Gil Asakawa's Nikkei View | Food & Dining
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“Aw, man. This is the best job ever…. The best job ever,” says John Daub with a supremely satisfied smile. He had just taken a sip of fabulous creamy onion bacon soup at a restaurant named Kokoya de Kobayashi in the city of Kobayashi in Miyazaki prefecture, on the southern Japanese island of Kyushu.

He’s not kidding. He has a great job.

Daub and his wife, Kanae, have been “working,” spending several days in the area livestreaming videos for his “Only in Japan GO” YouTube channel. It might seem like an amazingly fun gig, and obviously, it is. But don’t be fooled -- he works hard at his job.

Daub began this series of livestream episodes two days before in Miyazaki prefecture, to attend a Mango Auction. Yes, in Japan they auction off mangoes just like the tuna auctions in Tokyo’s famous fish market – the top fruit went for $5,000. For one fruit. (He posted his edited report on the $5,000 mango a week later.)

[caption id="attachment_5601" align="aligncenter" width="520"]Homemade kimchee, homemade takuan and natto. Homemade kimchee, homemade takuan and natto.[/caption] I’m a foodie. Everyone knows this. I write about food, I take photos of food everywhere I dine, I love to cook, and I love food from everywhere. One of my personal rules has always been, if someone somewhere in the world eats something, I’m willing to try it… at least once. So I’ve had chocolate covered ants. Fried grubs. The meat of some strange animals that you wouldn’t think humans ought to eat, like rattlesnake brats. In a way, I was prepared for this gastronomic open-mindedness (open-stomachnes?) by growing up Japanese. I was raised in Japan until I was 8, but even lifelong Japanese Americans know what I mean when I say that Japanese cuisine -- although hailed today as the epitome of high culture and is accepted as mainstream with commonplace dishes like sushi, ramen, tempura, sukiyaki and teriyaki – can feature some nasty stuff. Foul-smelling, slimy and icky-textured. Food that’s best swallowed quickly, without chewing or thinking about. No savoring the flavor, just pop it in and send it down the chute. A lot of people probably would disagree with me, but I feel that way about oysters. I think they’re gross. Keeping my personal rule in mind, I’ll eat them if I’m at a nice restaurant in a town like Boston, where oysters are de rigeur. But I won’t seek them out and suggest an oyster bar for a night out. It’s ironic, then, that people who would slurp down an oyster at a moment’s notice would probably themselves grossed out at some things I love: Raw eggs mixed with soy sauce and drizzled on hot rice; natto (fermented soy beans) mixed with soy sauce and mixed with hot rice; crunchy takuan; oden, an odiferous winter stew.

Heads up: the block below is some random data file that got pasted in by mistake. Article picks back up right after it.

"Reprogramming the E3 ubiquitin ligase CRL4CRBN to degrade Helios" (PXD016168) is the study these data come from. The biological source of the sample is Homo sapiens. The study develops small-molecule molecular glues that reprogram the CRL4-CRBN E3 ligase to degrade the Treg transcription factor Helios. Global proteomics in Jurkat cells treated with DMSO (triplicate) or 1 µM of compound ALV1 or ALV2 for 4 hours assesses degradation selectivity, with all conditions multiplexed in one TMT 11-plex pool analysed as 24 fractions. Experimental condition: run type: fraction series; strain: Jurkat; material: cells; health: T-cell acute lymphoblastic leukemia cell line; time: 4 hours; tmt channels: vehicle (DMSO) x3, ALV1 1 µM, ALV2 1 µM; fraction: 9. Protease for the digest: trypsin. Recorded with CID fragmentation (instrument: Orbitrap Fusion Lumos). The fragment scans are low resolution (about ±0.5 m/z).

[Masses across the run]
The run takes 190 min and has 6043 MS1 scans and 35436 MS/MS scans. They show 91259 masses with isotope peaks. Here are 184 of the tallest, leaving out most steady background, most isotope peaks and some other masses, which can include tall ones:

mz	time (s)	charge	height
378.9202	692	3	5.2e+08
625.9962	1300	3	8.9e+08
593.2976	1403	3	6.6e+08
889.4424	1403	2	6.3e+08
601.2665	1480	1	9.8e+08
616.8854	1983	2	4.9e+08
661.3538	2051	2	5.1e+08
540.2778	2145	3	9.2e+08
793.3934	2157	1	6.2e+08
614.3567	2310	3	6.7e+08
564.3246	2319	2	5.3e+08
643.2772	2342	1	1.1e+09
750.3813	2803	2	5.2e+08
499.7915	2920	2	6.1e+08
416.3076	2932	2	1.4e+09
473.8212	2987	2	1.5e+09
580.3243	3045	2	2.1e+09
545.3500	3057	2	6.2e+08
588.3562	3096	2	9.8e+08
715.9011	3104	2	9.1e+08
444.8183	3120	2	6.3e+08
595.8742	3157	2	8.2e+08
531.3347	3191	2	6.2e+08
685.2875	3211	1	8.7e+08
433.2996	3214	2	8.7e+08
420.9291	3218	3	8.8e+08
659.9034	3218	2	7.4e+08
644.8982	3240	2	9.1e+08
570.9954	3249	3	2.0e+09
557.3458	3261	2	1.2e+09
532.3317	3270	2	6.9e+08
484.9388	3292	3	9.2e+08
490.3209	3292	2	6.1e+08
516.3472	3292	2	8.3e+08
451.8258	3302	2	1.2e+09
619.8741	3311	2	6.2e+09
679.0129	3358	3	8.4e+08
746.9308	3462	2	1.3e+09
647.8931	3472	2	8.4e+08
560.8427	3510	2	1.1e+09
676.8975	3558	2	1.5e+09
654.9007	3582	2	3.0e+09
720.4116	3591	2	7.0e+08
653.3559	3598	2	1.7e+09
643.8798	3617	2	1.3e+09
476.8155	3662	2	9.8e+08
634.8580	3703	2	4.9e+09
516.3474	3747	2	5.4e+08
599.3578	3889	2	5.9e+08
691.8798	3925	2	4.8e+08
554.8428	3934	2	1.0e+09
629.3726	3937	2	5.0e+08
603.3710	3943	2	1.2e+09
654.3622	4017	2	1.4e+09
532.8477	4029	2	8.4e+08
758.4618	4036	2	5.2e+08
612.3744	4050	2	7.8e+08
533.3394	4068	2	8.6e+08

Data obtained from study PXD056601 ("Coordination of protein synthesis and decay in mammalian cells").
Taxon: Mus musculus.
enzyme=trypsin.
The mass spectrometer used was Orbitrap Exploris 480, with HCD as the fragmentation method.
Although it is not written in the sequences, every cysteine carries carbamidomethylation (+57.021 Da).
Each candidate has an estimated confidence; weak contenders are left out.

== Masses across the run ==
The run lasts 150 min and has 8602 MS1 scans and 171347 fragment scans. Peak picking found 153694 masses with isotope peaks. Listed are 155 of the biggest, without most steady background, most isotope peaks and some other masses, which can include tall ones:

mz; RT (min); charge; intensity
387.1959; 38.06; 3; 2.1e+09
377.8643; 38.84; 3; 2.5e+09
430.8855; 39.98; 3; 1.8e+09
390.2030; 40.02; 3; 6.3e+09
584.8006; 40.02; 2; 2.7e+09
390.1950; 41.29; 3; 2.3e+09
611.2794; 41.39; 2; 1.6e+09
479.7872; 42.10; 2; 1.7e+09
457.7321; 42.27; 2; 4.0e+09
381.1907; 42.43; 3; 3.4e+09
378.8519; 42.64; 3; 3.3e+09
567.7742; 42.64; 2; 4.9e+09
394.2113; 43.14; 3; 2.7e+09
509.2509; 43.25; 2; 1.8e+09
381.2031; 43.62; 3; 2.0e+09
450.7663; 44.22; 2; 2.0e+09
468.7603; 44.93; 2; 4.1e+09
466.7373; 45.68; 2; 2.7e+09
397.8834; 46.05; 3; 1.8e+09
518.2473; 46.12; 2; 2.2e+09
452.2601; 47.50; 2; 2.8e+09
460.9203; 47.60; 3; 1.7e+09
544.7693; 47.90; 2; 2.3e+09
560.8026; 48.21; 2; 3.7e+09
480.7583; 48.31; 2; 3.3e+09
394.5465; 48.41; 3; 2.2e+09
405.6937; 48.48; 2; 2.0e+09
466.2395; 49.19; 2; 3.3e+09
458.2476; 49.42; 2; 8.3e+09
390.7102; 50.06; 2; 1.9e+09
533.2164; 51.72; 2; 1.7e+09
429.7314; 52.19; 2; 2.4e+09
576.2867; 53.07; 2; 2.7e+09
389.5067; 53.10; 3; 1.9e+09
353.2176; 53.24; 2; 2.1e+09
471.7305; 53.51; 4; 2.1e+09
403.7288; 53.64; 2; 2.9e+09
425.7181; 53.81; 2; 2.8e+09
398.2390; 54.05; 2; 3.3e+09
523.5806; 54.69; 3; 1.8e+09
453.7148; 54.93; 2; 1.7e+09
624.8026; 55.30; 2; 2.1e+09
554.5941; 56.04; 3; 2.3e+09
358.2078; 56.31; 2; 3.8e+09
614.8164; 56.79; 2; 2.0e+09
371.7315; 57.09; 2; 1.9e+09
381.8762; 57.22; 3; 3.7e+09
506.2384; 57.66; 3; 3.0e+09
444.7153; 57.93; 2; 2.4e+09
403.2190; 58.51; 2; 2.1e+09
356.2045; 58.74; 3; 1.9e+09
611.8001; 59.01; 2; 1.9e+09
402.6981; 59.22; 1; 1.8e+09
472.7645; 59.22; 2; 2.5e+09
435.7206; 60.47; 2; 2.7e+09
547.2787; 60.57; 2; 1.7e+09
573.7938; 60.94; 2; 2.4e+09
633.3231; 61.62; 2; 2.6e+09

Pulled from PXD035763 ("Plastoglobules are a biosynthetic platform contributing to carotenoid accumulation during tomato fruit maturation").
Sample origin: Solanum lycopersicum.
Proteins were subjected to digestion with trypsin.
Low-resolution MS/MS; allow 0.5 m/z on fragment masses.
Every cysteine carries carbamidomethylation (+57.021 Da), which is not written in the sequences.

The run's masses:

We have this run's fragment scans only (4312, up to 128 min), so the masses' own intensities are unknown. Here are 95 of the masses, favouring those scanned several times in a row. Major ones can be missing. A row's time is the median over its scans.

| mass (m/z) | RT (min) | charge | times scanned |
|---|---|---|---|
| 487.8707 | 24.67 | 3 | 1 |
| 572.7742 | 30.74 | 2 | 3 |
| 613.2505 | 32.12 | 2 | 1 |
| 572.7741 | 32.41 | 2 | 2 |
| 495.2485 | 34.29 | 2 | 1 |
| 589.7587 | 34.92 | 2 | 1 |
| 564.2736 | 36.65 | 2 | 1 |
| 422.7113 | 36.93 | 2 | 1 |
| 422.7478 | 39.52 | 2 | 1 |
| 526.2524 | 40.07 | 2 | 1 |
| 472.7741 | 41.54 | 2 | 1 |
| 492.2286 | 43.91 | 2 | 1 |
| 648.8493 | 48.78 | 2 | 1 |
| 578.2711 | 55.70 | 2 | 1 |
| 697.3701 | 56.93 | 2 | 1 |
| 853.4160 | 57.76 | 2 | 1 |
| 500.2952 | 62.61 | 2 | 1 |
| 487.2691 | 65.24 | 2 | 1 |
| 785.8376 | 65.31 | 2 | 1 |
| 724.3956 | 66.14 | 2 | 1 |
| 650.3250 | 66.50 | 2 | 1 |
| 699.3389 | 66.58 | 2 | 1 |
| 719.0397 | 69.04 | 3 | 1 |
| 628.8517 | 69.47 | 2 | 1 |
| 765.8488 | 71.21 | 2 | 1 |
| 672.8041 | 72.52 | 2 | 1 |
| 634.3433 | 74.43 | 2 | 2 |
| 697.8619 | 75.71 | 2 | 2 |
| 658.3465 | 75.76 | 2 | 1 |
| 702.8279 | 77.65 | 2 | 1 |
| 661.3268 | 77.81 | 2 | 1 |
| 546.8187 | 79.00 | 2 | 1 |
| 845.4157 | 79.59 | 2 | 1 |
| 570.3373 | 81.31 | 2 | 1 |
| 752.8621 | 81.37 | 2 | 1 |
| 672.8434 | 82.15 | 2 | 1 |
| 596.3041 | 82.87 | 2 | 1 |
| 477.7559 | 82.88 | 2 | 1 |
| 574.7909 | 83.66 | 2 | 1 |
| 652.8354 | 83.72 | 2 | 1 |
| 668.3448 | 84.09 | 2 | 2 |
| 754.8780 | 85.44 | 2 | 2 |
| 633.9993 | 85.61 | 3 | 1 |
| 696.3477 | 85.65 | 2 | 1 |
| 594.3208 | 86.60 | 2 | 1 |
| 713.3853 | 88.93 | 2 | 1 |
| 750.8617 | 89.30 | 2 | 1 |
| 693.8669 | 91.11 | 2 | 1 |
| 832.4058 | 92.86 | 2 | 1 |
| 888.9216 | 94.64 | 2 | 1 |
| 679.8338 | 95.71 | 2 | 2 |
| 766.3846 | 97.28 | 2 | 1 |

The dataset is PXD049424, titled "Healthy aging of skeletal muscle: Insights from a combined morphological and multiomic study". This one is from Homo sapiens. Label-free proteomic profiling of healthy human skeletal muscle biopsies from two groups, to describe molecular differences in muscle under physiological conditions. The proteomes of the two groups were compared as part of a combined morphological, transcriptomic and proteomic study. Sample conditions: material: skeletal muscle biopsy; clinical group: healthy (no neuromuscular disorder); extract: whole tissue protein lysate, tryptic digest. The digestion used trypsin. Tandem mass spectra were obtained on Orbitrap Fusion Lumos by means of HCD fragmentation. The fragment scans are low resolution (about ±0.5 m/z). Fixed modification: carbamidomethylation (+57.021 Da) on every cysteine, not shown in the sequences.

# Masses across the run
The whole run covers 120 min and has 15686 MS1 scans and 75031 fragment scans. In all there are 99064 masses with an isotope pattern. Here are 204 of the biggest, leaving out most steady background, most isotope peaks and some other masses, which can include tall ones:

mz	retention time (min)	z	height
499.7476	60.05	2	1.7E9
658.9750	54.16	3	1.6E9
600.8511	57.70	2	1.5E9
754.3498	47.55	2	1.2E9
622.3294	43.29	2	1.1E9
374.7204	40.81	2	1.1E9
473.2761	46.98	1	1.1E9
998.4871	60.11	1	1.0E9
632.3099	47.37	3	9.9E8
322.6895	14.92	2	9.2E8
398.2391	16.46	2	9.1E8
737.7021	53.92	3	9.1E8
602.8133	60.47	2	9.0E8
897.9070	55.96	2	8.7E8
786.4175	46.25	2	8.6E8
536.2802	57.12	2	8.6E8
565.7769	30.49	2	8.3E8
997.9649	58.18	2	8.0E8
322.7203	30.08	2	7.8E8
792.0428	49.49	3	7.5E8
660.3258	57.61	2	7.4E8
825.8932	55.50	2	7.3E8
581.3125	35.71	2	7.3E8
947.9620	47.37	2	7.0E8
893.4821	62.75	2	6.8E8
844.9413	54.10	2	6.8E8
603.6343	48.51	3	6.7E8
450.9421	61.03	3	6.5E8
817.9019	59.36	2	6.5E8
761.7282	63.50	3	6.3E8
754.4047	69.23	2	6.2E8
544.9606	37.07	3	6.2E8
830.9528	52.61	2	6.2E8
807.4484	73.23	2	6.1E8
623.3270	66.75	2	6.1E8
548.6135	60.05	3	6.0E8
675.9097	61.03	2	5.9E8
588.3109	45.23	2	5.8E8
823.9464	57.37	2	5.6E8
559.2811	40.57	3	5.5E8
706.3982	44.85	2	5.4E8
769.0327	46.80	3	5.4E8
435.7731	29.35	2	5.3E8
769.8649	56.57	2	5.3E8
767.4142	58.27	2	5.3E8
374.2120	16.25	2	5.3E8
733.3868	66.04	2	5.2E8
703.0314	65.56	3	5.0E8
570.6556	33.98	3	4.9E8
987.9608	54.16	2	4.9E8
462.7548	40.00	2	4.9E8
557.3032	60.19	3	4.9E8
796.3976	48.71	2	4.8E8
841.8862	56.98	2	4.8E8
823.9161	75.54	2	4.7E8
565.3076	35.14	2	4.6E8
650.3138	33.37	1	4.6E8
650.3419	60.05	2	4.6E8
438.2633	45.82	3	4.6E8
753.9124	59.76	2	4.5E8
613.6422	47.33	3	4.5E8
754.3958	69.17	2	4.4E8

[caption id="attachment_5367" align="aligncenter" width="520"]Nagomi Visit Travelers are treated to home-cooked Japanese food when they book a meal with Nagomi Visit. (Photo courtesy of Nagomi Visit)[/caption]   There's no getting around it: One of the most reliable ways to generate international friendship and cultural understanding is through the stomach. Diversity in dining is a reflection of an evolving society. Just think of a typical American culinary palette of the 1950s: Pot roast, mashed potatoes, gravy, spinach boiled to drab green mush, creamed corn. Your plate was all white and tan, with maybe a green highlight or two (it helped if you had an iceberg lettuce salad on the side). The one bright spot, color-wise might have been a jiggling red blob of Jell-O for dessert. I'm oversimplifying, of course. Depending on where in the U.S. of A. you lived in during the decade when I was born, you would have grown up having Italian food, or Jewish food, or maybe Mexican or Americanized Chinese food. But Middle America -- the land of Better Home and Gardens Cookbooks -- was all about red meat and multiple kinds of carbs. Don't get me wrong -- I love white and tan food. Except for that over-cooked spinach, which is a crying shame, I love that typical '50s meal, including the Jell-O. But for 2013, I'm sure glad that Americans have a much wider appreciation for ethnic cuisine, from Italian and Mexican to Chinese, Korean and Thai. I grew up eating Japanese food, naturally. My mom cooked Japanese food for herself even if she cooked spaghetti, or steak, for the rest of us. In fact, we had rice every night, even if we had pasta, mom made rice and I often had a serving on the side alongside my noodles. But mostly, my brothers and I grew up eating my mom's home-cooked Japanese food. Whether it was basic like teriyaki chicken or grilled salmon, or fancy and more "ethnic" dishes like oden (a traditional winter stew) or chawan mushi (a hot savory egg custard), we knew we were always getting a true authentic taste of Japan, because that's what my mom grew up with. A lot of us love to travel to Japan so we can have authentic Japanese cooking. Eating in restaurants in Japan, whether expensive high-end eateries or funky hole-in-the-wall joints, can be a satisfying way to hook into Japanese culture. But imagine the awesome experience of having a home-cooked Japanese meal, in a Japanese home. OK, so you don't have relatives that you can mooch off, or friends who you can crash with who'll cook for you. No worries -- there's a brilliant service called Nagomi Visit International through which you can set up a home-cooked lunch or dinner during your travels in Japan, and make new friends while you're at it.